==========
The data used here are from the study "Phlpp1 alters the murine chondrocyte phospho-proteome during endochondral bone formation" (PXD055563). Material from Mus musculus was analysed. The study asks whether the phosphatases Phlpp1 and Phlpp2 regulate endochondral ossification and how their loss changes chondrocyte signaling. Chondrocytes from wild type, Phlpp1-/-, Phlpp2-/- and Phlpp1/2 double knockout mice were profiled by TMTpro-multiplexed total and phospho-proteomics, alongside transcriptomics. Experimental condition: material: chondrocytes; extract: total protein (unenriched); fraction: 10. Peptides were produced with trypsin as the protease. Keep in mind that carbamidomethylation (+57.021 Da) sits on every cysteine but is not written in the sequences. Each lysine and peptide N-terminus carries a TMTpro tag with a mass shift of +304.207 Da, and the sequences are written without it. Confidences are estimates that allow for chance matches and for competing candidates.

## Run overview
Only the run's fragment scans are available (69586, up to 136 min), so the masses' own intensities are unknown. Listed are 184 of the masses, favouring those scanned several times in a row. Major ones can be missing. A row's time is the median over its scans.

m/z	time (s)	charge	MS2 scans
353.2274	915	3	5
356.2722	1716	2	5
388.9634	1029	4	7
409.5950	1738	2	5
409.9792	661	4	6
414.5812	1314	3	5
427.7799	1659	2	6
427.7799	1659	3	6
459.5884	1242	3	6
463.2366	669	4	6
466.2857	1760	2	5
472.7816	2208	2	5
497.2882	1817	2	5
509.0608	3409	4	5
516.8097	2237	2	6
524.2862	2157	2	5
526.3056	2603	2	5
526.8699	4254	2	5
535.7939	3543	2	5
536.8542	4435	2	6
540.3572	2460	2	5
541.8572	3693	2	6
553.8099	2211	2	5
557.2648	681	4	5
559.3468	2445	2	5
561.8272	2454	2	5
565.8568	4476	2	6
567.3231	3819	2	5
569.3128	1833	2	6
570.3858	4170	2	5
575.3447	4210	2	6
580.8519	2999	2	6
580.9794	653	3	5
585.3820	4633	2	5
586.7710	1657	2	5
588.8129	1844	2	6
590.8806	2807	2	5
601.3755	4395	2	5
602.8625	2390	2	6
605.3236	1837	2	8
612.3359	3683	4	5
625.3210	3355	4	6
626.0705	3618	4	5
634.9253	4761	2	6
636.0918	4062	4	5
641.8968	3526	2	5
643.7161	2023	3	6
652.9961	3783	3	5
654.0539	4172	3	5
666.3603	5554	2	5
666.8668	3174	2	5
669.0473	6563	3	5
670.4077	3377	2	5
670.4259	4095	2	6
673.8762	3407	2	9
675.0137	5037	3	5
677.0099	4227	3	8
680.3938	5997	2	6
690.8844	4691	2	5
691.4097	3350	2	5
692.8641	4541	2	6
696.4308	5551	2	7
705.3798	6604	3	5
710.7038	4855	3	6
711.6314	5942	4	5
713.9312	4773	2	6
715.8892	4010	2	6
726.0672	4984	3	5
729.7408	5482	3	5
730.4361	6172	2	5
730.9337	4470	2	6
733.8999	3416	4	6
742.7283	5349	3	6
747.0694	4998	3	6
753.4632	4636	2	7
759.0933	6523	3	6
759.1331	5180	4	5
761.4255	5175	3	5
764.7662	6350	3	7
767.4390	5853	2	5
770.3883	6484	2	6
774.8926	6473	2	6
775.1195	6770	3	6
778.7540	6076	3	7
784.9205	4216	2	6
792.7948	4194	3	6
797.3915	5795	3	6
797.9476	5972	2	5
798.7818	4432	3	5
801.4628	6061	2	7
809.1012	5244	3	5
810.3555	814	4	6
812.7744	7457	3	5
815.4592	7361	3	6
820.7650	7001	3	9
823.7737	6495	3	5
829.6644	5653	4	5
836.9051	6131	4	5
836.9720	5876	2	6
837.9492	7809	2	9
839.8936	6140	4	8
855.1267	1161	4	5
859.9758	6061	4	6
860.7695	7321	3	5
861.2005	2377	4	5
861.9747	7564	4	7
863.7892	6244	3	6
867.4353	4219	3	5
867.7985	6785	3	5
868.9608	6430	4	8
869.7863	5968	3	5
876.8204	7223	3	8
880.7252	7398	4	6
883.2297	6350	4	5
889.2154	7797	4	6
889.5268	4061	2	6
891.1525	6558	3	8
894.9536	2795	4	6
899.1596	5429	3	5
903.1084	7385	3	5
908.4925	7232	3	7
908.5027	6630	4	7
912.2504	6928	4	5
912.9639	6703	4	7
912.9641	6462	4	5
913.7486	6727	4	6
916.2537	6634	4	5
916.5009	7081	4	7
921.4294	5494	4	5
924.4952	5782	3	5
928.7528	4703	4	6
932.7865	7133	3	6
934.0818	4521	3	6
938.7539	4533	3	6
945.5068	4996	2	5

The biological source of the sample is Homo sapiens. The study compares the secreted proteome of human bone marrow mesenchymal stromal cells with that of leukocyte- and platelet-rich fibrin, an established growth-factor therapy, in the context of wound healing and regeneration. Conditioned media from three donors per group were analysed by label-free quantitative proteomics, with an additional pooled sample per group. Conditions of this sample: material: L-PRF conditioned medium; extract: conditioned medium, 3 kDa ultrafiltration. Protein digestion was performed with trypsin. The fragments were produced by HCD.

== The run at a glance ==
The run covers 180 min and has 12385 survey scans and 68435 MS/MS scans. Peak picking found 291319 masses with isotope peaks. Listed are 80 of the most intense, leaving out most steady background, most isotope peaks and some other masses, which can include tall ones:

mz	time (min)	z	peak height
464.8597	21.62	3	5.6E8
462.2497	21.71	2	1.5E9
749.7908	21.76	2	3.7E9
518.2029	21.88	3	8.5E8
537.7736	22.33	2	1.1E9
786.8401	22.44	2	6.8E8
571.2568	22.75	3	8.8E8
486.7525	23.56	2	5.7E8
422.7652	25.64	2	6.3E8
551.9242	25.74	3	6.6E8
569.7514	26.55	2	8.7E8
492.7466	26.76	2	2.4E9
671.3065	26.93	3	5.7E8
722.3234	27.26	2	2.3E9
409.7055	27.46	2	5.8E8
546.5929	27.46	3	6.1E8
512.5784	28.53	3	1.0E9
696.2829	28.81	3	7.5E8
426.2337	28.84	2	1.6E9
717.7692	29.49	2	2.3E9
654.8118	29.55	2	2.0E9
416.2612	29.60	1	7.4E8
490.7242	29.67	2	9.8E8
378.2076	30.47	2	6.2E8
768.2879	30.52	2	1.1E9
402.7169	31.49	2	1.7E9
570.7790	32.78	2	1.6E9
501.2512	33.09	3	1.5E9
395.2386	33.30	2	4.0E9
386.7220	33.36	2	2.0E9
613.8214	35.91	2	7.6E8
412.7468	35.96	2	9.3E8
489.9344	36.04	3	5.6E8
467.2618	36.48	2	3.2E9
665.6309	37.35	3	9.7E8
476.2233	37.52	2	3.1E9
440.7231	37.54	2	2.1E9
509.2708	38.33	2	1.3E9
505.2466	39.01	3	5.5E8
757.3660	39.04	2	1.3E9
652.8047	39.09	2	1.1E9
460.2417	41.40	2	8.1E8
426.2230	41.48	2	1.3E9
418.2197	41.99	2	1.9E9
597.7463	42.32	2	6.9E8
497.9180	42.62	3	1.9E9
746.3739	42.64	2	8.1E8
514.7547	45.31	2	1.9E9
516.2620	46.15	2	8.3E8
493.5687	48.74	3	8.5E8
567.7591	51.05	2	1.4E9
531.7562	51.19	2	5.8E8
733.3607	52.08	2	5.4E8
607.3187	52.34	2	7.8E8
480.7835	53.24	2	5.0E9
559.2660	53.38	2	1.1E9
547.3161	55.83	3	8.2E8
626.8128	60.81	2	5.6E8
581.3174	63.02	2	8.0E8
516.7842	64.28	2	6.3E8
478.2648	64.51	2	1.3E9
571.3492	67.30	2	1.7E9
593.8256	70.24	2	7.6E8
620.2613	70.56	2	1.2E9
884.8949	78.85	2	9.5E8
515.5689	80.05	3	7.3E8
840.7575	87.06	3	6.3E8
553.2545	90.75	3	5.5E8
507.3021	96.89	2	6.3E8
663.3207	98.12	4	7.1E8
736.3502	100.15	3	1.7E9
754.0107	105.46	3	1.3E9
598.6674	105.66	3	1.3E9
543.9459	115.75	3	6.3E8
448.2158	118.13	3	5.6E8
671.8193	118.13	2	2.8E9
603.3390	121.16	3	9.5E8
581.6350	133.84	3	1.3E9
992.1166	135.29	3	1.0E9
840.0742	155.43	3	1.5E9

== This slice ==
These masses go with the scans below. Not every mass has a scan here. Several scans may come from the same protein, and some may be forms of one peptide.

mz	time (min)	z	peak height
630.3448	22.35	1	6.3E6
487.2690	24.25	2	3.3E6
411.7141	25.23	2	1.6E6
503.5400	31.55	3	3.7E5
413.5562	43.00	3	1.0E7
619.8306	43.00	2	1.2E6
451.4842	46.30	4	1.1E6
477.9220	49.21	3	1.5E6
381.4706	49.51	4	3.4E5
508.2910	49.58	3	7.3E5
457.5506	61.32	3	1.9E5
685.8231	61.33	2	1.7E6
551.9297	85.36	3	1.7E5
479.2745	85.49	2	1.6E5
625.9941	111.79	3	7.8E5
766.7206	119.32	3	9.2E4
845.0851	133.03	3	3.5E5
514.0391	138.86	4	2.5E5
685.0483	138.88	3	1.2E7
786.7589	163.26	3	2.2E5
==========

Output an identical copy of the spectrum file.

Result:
The data used here are from the study "Phlpp1 alters the murine chondrocyte phospho-proteome during endochondral bone formation" (PXD055563). Material from Mus musculus was analysed. The study asks whether the phosphatases Phlpp1 and Phlpp2 regulate endochondral ossification and how their loss changes chondrocyte signaling. Chondrocytes from wild type, Phlpp1-/-, Phlpp2-/- and Phlpp1/2 double knockout mice were profiled by TMTpro-multiplexed total and phospho-proteomics, alongside transcriptomics. Experimental condition: material: chondrocytes; extract: total protein (unenriched); fraction: 10. Peptides were produced with trypsin as the protease. Keep in mind that carbamidomethylation (+57.021 Da) sits on every cysteine but is not written in the sequences. Each lysine and peptide N-terminus carries a TMTpro tag with a mass shift of +304.207 Da, and the sequences are written without it. Confidences are estimates that allow for chance matches and for competing candidates.

## Run overview
Only the run's fragment scans are available (69586, up to 136 min), so the masses' own intensities are unknown. Listed are 184 of the masses, favouring those scanned several times in a row. Major ones can be missing. A row's time is the median over its scans.

m/z	time (s)	charge	MS2 scans
353.2274	915	3	5
356.2722	1716	2	5
388.9634	1029	4	7
409.5950	1738	2	5
409.9792	661	4	6
414.5812	1314	3	5
427.7799	1659	2	6
427.7799	1659	3	6
459.5884	1242	3	6
463.2366	669	4	6
466.2857	1760	2	5
472.7816	2208	2	5
497.2882	1817	2	5
509.0608	3409	4	5
516.8097	2237	2	6
524.2862	2157	2	5
526.3056	2603	2	5
526.8699	4254	2	5
535.7939	3543	2	5
536.8542	4435	2	6
540.3572	2460	2	5
541.8572	3693	2	6
553.8099	2211	2	5
557.2648	681	4	5
559.3468	2445	2	5
561.8272	2454	2	5
565.8568	4476	2	6
567.3231	3819	2	5
569.3128	1833	2	6
570.3858	4170	2	5
575.3447	4210	2	6
580.8519	2999	2	6
580.9794	653	3	5
585.3820	4633	2	5
586.7710	1657	2	5
588.8129	1844	2	6
590.8806	2807	2	5
601.3755	4395	2	5
602.8625	2390	2	6
605.3236	1837	2	8
612.3359	3683	4	5
625.3210	3355	4	6
626.0705	3618	4	5
634.9253	4761	2	6
636.0918	4062	4	5
641.8968	3526	2	5
643.7161	2023	3	6
652.9961	3783	3	5
654.0539	4172	3	5
666.3603	5554	2	5
666.8668	3174	2	5
669.0473	6563	3	5
670.4077	3377	2	5
670.4259	4095	2	6
673.8762	3407	2	9
675.0137	5037	3	5
677.0099	4227	3	8
680.3938	5997	2	6
690.8844	4691	2	5
691.4097	3350	2	5
692.8641	4541	2	6
696.4308	5551	2	7
705.3798	6604	3	5
710.7038	4855	3	6
711.6314	5942	4	5
713.9312	4773	2	6
715.8892	4010	2	6
726.0672	4984	3	5
729.7408	5482	3	5
730.4361	6172	2	5
730.9337	4470	2	6
733.8999	3416	4	6
742.7283	5349	3	6
747.0694	4998	3	6
753.4632	4636	2	7
759.0933	6523	3	6
759.1331	5180	4	5
761.4255	5175	3	5
764.7662	6350	3	7
767.4390	5853	2	5
770.3883	6484	2	6
774.8926	6473	2	6
775.1195	6770	3	6
778.7540	6076	3	7
784.9205	4216	2	6
792.7948	4194	3	6
797.3915	5795	3	6
797.9476	5972	2	5
798.7818	4432	3	5
801.4628	6061	2	7
809.1012	5244	3	5
810.3555	814	4	6
812.7744	7457	3	5
815.4592	7361	3	6
820.7650	7001	3	9
823.7737	6495	3	5
829.6644	5653	4	5
836.9051	6131	4	5
836.9720	5876	2	6
837.9492	7809	2	9
839.8936	6140	4	8
855.1267	1161	4	5
859.9758	6061	4	6
860.7695	7321	3	5
861.2005	2377	4	5
861.9747	7564	4	7
863.7892	6244	3	6
867.4353	4219	3	5
867.7985	6785	3	5
868.9608	6430	4	8
869.7863	5968	3	5
876.8204	7223	3	8
880.7252	7398	4	6
883.2297	6350	4	5
889.2154	7797	4	6
889.5268	4061	2	6
891.1525	6558	3	8
894.9536	2795	4	6
899.1596	5429	3	5
903.1084	7385	3	5
908.4925	7232	3	7
908.5027	6630	4	7
912.2504	6928	4	5
912.9639	6703	4	7
912.9641	6462	4	5
913.7486	6727	4	6
916.2537	6634	4	5
916.5009	7081	4	7
921.4294	5494	4	5
924.4952	5782	3	5
928.7528	4703	4	6
932.7865	7133	3	6
934.0818	4521	3	6
938.7539	4533	3	6
945.5068	4996	2	5

The biological source of the sample is Homo sapiens. The study compares the secreted proteome of human bone marrow mesenchymal stromal cells with that of leukocyte- and platelet-rich fibrin, an established growth-factor therapy, in the context of wound healing and regeneration. Conditioned media from three donors per group were analysed by label-free quantitative proteomics, with an additional pooled sample per group. Conditions of this sample: material: L-PRF conditioned medium; extract: conditioned medium, 3 kDa ultrafiltration. Protein digestion was performed with trypsin. The fragments were produced by HCD.

== The run at a glance ==
The run covers 180 min and has 12385 survey scans and 68435 MS/MS scans. Peak picking found 291319 masses with isotope peaks. Listed are 80 of the most intense, leaving out most steady background, most isotope peaks and some other masses, which can include tall ones:

mz	time (min)	z	peak height
464.8597	21.62	3	5.6E8
462.2497	21.71	2	1.5E9
749.7908	21.76	2	3.7E9
518.2029	21.88	3	8.5E8
537.7736	22.33	2	1.1E9
786.8401	22.44	2	6.8E8
571.2568	22.75	3	8.8E8
486.7525	23.56	2	5.7E8
422.7652	25.64	2	6.3E8
551.9242	25.74	3	6.6E8
569.7514	26.55	2	8.7E8
492.7466	26.76	2	2.4E9
671.3065	26.93	3	5.7E8
722.3234	27.26	2	2.3E9
409.7055	27.46	2	5.8E8
546.5929	27.46	3	6.1E8
512.5784	28.53	3	1.0E9
696.2829	28.81	3	7.5E8
426.2337	28.84	2	1.6E9
717.7692	29.49	2	2.3E9
654.8118	29.55	2	2.0E9
416.2612	29.60	1	7.4E8
490.7242	29.67	2	9.8E8
378.2076	30.47	2	6.2E8
768.2879	30.52	2	1.1E9
402.7169	31.49	2	1.7E9
570.7790	32.78	2	1.6E9
501.2512	33.09	3	1.5E9
395.2386	33.30	2	4.0E9
386.7220	33.36	2	2.0E9
613.8214	35.91	2	7.6E8
412.7468	35.96	2	9.3E8
489.9344	36.04	3	5.6E8
467.2618	36.48	2	3.2E9
665.6309	37.35	3	9.7E8
476.2233	37.52	2	3.1E9
440.7231	37.54	2	2.1E9
509.2708	38.33	2	1.3E9
505.2466	39.01	3	5.5E8
757.3660	39.04	2	1.3E9
652.8047	39.09	2	1.1E9
460.2417	41.40	2	8.1E8
426.2230	41.48	2	1.3E9
418.2197	41.99	2	1.9E9
597.7463	42.32	2	6.9E8
497.9180	42.62	3	1.9E9
746.3739	42.64	2	8.1E8
514.7547	45.31	2	1.9E9
516.2620	46.15	2	8.3E8
493.5687	48.74	3	8.5E8
567.7591	51.05	2	1.4E9
531.7562	51.19	2	5.8E8
733.3607	52.08	2	5.4E8
607.3187	52.34	2	7.8E8
480.7835	53.24	2	5.0E9
559.2660	53.38	2	1.1E9
547.3161	55.83	3	8.2E8
626.8128	60.81	2	5.6E8
581.3174	63.02	2	8.0E8
516.7842	64.28	2	6.3E8
478.2648	64.51	2	1.3E9
571.3492	67.30	2	1.7E9
593.8256	70.24	2	7.6E8
620.2613	70.56	2	1.2E9
884.8949	78.85	2	9.5E8
515.5689	80.05	3	7.3E8
840.7575	87.06	3	6.3E8
553.2545	90.75	3	5.5E8
507.3021	96.89	2	6.3E8
663.3207	98.12	4	7.1E8
736.3502	100.15	3	1.7E9
754.0107	105.46	3	1.3E9
598.6674	105.66	3	1.3E9
543.9459	115.75	3	6.3E8
448.2158	118.13	3	5.6E8
671.8193	118.13	2	2.8E9
603.3390	121.16	3	9.5E8
581.6350	133.84	3	1.3E9
992.1166	135.29	3	1.0E9
840.0742	155.43	3	1.5E9

== This slice ==
These masses go with the scans below. Not every mass has a scan here. Several scans may come from the same protein, and some may be forms of one peptide.

mz	time (min)	z	peak height
630.3448	22.35	1	6.3E6
487.2690	24.25	2	3.3E6
411.7141	25.23	2	1.6E6
503.5400	31.55	3	3.7E5
413.5562	43.00	3	1.0E7
619.8306	43.00	2	1.2E6
451.4842	46.30	4	1.1E6
477.9220	49.21	3	1.5E6
381.4706	49.51	4	3.4E5
508.2910	49.58	3	7.3E5
457.5506	61.32	3	1.9E5
685.8231	61.33	2	1.7E6
551.9297	85.36	3	1.7E5
479.2745	85.49	2	1.6E5
625.9941	111.79	3	7.8E5
766.7206	119.32	3	9.2E4
845.0851	133.03	3	3.5E5
514.0391	138.86	4	2.5E5
685.0483	138.88	3	1.2E7
786.7589	163.26	3	2.2E5